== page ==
2. Reblogged this on altruistico and commented:
    Citizen Tom once again shows his knowledge by applying logic and reasoning. If you have been following this debate between amusing nonsense and Citizen Tom then this post will surely reveal Tom as the victor. Well worthy of viewing and commenting.

  3. Tom, this was a great post. I have to say you out smarted, out witted and out boxed amusing nonsense. Your counter arguments were precise, knowledgeable and held to a high standard of both logic, reasoning and intelligence.
    I’m going to re-blog your post at altruistico. You put a lot of time and effort into this post. It deserves to be shared. Great job, Tom.

    May the God of Abraham, Isaac and Jacob bless you and yours.

  4. Dear Citizen Tom,

    It seems to me that you are tarring all atheists by claiming that they hold beliefs that I think apply to a vanishingly small percentage of them. I cannot say “none of them,” not in a country that has high single-digit percentages of believers in Elvis alive, 9/11 was a Bush plot, the moon landing was faked, and so on.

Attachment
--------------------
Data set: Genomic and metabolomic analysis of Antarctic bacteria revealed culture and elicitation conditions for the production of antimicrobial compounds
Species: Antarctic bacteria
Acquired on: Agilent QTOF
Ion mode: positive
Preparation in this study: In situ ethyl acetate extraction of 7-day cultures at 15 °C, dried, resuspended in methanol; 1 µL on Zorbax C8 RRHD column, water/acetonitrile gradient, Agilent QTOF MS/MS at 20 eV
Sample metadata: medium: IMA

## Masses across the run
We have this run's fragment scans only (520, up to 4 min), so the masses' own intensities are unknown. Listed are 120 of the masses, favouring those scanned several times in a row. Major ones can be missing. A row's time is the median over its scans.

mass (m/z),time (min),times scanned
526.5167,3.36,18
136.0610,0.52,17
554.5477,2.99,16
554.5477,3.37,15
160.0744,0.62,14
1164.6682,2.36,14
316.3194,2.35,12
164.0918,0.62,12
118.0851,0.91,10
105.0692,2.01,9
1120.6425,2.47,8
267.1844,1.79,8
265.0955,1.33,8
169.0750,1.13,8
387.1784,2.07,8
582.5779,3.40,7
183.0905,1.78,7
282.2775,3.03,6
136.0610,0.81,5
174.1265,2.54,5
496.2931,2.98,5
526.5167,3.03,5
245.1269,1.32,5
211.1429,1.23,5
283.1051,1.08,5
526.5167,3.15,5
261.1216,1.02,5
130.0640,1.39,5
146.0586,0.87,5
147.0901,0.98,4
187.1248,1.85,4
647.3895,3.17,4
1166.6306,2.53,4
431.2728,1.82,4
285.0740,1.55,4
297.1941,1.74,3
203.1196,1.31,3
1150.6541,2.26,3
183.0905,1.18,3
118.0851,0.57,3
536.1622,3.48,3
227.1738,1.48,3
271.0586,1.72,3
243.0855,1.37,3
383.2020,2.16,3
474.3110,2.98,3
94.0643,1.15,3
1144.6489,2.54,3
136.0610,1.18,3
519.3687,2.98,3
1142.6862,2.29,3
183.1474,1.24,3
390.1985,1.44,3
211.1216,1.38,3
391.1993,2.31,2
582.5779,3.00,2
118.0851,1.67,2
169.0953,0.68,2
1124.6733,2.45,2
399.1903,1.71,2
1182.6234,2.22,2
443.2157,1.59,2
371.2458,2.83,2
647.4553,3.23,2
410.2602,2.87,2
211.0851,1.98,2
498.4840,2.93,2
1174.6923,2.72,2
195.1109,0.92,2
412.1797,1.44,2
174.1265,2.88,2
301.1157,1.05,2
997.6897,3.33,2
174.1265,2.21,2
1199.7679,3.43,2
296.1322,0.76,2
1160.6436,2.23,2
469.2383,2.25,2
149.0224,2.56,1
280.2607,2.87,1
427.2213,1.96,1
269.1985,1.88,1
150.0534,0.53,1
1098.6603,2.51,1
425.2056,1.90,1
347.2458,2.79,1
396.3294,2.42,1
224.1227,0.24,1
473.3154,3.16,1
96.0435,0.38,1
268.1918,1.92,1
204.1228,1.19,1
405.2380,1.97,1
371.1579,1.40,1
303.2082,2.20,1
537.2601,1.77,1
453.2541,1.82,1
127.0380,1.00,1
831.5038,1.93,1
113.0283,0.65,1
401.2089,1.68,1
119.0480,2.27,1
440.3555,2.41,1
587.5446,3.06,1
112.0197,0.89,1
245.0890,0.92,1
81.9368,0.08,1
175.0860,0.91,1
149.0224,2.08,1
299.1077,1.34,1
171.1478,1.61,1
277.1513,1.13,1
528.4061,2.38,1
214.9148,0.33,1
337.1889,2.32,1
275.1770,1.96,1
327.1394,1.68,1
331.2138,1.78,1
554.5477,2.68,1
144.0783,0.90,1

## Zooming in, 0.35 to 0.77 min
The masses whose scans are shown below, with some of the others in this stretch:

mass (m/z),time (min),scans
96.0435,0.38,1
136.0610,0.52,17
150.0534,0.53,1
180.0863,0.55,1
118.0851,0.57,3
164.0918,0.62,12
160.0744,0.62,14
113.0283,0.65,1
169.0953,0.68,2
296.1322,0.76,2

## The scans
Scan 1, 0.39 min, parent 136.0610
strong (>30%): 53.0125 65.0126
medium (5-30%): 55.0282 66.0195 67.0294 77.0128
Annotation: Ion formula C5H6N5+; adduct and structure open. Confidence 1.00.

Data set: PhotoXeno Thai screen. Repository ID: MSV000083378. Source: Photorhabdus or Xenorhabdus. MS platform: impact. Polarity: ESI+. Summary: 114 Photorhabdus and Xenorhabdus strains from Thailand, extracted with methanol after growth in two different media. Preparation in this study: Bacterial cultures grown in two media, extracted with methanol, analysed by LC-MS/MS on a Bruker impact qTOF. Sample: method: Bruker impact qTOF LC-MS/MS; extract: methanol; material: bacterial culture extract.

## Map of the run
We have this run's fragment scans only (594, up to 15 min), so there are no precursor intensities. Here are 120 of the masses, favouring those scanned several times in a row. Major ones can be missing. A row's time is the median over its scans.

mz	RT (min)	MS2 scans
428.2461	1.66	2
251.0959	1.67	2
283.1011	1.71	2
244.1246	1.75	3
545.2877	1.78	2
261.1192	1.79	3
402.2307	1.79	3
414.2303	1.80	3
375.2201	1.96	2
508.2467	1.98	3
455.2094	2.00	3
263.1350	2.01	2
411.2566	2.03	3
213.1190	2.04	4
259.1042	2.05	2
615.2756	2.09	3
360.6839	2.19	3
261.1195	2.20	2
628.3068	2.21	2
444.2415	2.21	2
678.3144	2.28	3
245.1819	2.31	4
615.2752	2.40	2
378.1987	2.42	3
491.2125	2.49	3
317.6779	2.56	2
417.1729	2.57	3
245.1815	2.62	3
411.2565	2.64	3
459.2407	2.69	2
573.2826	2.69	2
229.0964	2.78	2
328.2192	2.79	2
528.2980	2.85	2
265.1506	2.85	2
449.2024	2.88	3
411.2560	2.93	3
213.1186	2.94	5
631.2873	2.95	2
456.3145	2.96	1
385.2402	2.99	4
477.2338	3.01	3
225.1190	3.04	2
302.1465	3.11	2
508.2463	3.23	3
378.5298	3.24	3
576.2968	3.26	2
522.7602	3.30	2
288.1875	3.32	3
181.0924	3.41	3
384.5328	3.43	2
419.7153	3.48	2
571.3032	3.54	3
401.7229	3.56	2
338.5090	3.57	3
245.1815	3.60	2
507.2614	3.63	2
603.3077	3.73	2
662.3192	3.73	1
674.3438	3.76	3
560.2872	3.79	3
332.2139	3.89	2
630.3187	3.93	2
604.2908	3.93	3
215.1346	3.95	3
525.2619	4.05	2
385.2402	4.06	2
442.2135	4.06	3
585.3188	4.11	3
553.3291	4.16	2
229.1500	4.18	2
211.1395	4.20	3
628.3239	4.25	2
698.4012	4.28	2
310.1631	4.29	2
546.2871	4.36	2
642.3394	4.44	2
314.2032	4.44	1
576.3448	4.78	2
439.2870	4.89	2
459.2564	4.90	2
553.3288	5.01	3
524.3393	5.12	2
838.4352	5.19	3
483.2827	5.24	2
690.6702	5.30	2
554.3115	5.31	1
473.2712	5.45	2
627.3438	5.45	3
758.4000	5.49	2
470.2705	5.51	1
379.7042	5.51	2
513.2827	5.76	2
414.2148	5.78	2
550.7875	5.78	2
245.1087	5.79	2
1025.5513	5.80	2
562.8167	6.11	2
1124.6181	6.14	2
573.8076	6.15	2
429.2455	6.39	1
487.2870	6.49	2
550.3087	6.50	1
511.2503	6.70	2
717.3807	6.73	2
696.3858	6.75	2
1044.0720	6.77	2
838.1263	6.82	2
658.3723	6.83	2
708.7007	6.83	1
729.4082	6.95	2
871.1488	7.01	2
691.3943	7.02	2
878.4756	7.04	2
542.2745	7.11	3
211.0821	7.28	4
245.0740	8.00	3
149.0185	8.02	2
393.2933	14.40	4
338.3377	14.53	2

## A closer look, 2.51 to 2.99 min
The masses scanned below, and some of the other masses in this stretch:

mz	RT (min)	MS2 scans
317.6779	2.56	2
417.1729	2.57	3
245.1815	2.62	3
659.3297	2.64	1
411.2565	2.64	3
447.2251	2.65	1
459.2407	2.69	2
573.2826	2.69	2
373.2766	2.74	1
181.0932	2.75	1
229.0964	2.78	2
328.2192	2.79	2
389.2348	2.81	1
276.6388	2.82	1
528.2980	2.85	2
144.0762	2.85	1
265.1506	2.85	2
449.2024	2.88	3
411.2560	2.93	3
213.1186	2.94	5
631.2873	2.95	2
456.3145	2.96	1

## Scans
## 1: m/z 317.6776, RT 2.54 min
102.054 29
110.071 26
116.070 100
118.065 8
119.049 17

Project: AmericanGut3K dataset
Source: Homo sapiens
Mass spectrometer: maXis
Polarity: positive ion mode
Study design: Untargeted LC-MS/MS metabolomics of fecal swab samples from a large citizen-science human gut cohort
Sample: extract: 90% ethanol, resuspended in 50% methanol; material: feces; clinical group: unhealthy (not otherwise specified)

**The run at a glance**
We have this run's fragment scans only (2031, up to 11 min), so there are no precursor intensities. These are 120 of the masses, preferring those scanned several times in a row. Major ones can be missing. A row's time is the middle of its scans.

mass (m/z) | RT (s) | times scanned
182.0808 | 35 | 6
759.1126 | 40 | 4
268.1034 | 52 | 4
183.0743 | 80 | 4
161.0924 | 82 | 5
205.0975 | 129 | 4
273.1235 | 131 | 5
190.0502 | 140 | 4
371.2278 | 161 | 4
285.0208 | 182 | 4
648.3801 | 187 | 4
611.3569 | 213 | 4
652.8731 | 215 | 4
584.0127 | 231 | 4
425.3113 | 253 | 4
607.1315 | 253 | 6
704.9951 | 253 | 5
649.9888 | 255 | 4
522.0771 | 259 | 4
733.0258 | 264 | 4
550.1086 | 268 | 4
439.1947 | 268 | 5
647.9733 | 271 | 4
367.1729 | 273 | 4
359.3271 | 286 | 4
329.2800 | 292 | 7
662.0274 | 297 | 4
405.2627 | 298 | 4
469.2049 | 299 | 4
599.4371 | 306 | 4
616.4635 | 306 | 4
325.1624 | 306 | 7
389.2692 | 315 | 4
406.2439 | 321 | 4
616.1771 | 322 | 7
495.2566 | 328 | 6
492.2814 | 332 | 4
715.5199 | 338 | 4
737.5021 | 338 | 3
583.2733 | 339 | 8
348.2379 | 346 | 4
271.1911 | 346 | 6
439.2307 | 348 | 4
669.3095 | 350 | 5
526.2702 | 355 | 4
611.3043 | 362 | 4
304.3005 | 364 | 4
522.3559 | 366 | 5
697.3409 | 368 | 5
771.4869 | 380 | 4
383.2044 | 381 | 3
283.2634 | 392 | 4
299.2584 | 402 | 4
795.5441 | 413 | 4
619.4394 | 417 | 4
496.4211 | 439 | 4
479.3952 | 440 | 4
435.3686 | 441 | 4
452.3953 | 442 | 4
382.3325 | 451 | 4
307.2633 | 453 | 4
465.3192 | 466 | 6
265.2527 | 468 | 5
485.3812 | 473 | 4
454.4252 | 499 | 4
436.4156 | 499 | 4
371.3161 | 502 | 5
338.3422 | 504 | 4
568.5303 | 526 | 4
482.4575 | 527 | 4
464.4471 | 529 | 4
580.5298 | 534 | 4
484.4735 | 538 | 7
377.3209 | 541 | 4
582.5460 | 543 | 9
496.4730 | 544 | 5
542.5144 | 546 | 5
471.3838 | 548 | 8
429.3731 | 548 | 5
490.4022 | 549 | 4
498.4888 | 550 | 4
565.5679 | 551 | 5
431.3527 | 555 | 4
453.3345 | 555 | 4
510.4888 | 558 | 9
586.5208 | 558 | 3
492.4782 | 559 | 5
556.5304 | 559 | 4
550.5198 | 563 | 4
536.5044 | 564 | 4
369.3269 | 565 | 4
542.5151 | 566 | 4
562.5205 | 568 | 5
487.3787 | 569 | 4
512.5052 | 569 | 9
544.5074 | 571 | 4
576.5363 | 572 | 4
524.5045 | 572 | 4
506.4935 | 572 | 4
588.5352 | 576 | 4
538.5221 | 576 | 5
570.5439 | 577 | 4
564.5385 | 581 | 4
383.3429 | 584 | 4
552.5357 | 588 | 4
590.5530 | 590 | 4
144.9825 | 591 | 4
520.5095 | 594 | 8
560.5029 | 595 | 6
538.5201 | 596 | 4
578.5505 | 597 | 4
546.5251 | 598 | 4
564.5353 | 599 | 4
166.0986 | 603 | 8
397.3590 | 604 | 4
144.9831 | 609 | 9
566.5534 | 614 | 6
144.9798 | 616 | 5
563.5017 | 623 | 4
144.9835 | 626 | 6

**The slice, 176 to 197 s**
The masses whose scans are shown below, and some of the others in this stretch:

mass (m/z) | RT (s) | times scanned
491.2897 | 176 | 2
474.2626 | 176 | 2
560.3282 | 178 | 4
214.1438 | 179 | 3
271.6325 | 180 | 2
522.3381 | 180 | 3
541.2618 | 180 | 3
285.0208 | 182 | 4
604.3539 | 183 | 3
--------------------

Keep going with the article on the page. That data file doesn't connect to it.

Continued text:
But your assertions in every one of your “If there is no God” paragraphs is simply incorrect, it seems to me. It reads a bit like arguments you’ve seen made or implied elsewhere: “Since they are not loving, tolerant leftist liberals, all conservatives are racists.”

    You’ve reached conclusions based upon your suppositions of what it would mean if “there is no God.” But have you seen atheists assert these beliefs? For example, have you ever seen an atheist assert that “[t]here is only one check on our behavior, another human being who disapproves.” Anyone? Ascribing such a notion to all non-believers is hardly fair, and it certainly is not correct. Do you honestly believe that this is the only check on my behavior, for example?